Turkey for Christmas

Turkey for Christmas

The ancient streets and breath-taking architecture of Istanbul offer an unusual destination for the discerning traveler

The ancient streets and breath-taking architecture of Istanbul offer an unusual destination for the discerning traveler wishing to avoid the usual christmas commercialism. It is also a great place to buy Christmas gifts.

Turkeys largest covered market, the Grand Bazaar (Kapali Carsi) in Istanbul, offers excellent shopping and great bargains. The range of beautiful objects available is quite breath-taking, including silky Turkish carpets and kelimís, colorful and pungent herbs and spices, sparkling crystal, glazed tiles and pottery, copper and brassware, Turkish lamps, everything you can think of made from leather, brightly colored cotton and wool products, an array of Turkish costumes including authentic belly dancing outfits, and many types of handmade musical instruments. If you show any inclination to playing any of the instruments, you will doubtless be dragged into the store and offered an impromptu rendition of some obscure Turkish folk tune. Bear in mind this is not purely a tourist area and plenty of local people shop here too, giving the atmosphere a big dose of warm and friendly authenticity.

The architecture and layout of the Grand Bazaar alone merits attention. Forget your boot sale in a field, or rickety tables in a church hall, this building is quite stunning in itself. This is like no Bazaar you have ever been to before. The interior is literally like Aladdinís cave. In fact, this is probably where Aladdin got all his stuff! The building is packed with literally hundreds of individual stalls, laid out in a labyrinth of narrow aisles. Wares are gaudy and bright, and strewn or hanging on every available area. Wafts of fresh spices and herbs drift on the air, and eager vendors entreat you to enter their lairs. But beware ñ brush up on your bargaining skills as they are absolutely essential here. If you are in negotiation with a shop owner, often you will be brought a glass of hot sweet tea. This is a pleasing aspect of bargaining in Turkey, but also an indicator of how long bargaining can take.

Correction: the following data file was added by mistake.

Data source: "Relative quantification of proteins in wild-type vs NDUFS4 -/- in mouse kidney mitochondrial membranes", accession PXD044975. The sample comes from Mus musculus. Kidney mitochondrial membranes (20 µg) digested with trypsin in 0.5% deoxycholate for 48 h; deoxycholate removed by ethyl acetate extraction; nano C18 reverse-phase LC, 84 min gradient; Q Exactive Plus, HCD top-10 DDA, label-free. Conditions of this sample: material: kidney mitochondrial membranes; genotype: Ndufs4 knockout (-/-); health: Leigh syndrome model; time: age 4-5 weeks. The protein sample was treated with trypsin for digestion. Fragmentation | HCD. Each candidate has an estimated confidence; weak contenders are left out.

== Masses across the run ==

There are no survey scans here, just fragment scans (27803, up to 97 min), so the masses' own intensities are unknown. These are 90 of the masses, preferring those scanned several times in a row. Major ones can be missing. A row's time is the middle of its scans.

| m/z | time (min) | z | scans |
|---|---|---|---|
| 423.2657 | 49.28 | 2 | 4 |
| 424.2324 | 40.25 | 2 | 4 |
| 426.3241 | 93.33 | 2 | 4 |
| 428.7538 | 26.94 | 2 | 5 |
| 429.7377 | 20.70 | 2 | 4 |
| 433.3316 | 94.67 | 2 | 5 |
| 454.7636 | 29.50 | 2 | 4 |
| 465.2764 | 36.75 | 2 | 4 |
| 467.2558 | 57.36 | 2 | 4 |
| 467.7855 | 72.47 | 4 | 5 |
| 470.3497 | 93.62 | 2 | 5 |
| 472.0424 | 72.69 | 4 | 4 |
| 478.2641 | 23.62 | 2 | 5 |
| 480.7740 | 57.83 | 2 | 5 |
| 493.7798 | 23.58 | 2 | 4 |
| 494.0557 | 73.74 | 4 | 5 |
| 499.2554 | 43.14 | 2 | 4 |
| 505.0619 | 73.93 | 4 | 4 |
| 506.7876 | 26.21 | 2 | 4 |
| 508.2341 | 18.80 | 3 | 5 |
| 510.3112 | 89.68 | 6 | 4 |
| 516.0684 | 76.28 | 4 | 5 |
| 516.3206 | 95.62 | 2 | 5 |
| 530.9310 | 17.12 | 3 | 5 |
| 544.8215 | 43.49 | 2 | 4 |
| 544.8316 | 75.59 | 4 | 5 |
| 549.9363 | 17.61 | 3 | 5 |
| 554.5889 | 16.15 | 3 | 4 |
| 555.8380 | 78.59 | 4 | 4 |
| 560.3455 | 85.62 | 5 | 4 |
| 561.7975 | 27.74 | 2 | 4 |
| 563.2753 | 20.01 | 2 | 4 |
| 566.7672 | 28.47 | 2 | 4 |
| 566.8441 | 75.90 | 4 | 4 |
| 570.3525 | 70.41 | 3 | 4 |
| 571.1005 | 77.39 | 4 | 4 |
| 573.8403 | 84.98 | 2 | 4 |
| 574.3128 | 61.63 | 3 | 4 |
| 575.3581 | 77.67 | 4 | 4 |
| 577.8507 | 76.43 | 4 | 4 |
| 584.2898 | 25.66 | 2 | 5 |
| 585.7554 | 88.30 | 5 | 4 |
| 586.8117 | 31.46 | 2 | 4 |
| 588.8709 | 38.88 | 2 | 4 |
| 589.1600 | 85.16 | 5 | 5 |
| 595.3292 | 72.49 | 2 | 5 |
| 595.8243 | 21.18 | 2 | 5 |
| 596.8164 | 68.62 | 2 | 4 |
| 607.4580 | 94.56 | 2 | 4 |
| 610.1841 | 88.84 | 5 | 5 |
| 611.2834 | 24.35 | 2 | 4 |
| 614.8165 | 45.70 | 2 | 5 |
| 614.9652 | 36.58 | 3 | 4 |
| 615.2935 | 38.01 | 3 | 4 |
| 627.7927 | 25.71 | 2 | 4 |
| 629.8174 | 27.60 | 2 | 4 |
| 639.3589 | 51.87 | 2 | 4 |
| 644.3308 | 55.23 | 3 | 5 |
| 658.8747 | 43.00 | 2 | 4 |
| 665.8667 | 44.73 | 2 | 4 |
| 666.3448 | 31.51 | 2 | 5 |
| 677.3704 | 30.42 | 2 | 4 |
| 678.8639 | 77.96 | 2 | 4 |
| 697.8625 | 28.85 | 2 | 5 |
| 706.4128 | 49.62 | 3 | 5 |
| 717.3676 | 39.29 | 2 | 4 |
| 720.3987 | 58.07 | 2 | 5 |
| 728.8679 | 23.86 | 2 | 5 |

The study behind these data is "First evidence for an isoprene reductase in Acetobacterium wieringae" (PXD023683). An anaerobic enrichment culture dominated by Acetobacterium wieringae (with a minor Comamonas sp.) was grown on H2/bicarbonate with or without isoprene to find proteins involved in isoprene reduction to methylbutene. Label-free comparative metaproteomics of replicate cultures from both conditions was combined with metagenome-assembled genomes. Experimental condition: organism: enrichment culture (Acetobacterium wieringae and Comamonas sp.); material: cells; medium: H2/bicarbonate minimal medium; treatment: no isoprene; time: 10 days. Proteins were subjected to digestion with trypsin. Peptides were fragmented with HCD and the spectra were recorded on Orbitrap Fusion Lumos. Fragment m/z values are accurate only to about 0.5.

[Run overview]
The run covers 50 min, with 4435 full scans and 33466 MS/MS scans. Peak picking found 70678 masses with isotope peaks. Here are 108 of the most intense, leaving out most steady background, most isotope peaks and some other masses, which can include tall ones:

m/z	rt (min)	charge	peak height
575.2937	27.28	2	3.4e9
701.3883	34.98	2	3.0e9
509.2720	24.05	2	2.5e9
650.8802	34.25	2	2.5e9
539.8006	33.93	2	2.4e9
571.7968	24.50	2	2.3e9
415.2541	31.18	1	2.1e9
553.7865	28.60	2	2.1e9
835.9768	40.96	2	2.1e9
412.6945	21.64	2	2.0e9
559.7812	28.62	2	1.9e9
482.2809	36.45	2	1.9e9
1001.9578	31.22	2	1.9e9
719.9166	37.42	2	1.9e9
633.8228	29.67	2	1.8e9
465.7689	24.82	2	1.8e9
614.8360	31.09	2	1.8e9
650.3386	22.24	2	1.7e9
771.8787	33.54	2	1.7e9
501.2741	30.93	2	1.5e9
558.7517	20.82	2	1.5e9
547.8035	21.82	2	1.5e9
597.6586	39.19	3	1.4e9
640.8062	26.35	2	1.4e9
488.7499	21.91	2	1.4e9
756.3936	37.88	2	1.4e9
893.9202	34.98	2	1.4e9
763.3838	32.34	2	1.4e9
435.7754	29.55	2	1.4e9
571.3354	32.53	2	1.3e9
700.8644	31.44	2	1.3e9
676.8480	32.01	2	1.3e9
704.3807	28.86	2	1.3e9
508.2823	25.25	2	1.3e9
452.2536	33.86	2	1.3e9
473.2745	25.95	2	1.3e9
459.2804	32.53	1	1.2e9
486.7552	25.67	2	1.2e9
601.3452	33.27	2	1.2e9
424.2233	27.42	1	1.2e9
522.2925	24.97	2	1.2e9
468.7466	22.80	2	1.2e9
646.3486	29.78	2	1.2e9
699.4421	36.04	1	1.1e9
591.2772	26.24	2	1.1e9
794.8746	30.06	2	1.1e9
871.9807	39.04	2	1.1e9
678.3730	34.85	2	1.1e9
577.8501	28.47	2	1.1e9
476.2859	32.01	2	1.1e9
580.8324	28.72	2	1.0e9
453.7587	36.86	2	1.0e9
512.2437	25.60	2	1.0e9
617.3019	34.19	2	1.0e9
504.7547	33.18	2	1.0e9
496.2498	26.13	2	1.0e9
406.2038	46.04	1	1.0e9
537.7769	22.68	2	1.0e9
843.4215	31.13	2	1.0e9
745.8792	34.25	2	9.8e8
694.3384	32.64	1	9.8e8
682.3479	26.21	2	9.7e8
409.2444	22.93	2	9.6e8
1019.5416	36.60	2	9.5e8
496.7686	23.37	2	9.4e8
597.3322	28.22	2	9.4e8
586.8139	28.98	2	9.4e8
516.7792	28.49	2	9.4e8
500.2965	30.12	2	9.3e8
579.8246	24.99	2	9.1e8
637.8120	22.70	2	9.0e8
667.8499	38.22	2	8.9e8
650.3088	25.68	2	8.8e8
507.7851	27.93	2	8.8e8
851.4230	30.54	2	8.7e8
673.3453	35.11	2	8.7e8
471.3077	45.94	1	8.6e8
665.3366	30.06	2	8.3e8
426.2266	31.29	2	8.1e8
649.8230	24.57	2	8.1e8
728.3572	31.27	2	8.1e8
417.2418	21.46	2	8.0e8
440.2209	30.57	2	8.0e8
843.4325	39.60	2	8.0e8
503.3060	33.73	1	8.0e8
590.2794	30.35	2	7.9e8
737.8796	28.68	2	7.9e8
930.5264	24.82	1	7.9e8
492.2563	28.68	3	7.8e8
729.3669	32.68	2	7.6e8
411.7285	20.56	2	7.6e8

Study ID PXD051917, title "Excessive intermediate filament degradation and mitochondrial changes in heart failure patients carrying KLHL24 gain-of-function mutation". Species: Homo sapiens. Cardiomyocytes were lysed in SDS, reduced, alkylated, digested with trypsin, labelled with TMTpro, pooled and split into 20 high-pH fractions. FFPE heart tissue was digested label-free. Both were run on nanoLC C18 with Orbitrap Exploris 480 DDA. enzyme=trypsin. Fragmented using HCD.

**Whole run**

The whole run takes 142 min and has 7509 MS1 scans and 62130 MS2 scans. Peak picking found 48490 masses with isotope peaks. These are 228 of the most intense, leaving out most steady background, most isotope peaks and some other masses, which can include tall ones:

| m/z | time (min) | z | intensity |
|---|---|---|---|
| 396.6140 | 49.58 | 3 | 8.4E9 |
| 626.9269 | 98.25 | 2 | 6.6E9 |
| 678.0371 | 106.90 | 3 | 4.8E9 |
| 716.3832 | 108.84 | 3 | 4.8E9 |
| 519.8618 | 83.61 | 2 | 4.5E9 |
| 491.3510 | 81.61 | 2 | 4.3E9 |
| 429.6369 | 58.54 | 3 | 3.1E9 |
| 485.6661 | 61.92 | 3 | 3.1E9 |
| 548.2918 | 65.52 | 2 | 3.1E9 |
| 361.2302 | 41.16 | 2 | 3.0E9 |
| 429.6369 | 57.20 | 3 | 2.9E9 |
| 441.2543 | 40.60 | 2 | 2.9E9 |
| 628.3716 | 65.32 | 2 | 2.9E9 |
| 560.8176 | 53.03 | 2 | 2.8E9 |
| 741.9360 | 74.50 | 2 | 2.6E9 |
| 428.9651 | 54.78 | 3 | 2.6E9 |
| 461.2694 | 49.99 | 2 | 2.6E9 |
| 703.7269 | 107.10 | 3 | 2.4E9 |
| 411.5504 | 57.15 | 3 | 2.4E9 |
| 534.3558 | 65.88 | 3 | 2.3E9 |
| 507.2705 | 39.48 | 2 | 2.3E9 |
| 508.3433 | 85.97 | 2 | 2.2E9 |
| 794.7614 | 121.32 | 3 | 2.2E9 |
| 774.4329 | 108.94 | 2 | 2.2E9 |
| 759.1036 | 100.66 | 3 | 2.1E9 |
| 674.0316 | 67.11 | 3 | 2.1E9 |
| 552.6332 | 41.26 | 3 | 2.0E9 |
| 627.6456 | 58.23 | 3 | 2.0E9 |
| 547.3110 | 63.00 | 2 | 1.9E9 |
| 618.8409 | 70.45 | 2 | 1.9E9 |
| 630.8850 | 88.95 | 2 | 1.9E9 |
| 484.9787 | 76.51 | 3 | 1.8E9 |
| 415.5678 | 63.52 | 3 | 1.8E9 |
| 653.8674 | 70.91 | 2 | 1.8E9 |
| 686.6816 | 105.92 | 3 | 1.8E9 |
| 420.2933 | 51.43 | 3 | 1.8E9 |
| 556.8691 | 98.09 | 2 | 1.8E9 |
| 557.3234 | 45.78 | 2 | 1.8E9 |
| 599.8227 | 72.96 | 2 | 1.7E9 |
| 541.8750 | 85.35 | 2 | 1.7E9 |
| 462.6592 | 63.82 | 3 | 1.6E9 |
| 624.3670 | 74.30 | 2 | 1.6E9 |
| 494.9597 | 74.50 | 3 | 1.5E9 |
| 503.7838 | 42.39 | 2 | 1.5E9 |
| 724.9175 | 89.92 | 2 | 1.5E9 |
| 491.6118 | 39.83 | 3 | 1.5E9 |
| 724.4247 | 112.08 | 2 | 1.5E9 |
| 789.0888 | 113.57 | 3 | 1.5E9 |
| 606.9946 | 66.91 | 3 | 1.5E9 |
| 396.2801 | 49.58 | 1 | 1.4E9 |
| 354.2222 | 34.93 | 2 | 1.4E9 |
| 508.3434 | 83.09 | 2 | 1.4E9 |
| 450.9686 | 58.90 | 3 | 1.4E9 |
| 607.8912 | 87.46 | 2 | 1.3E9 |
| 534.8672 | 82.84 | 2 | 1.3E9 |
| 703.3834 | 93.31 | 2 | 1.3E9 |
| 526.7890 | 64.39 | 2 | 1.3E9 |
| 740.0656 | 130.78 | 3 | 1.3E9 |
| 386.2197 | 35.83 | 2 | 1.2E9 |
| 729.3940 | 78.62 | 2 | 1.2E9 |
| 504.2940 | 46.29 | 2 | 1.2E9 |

It is quite exhausting but well worth the effort to see as much as you can of the Grand Bazaar. There are hundreds of shops, so plan on spending several hours. There are plenty of bars and cafes within itís walls, so you may sit and rest awhile. Instead of the usual American coffee, why not try a chilled Irun? (pronounced eye-run). It is a thin, slightly salty yogurt-y drink, which is very refreshing.

So instead of having turkey for Christmas lunch, why not make Turkey your destination for Christmas vacation this year.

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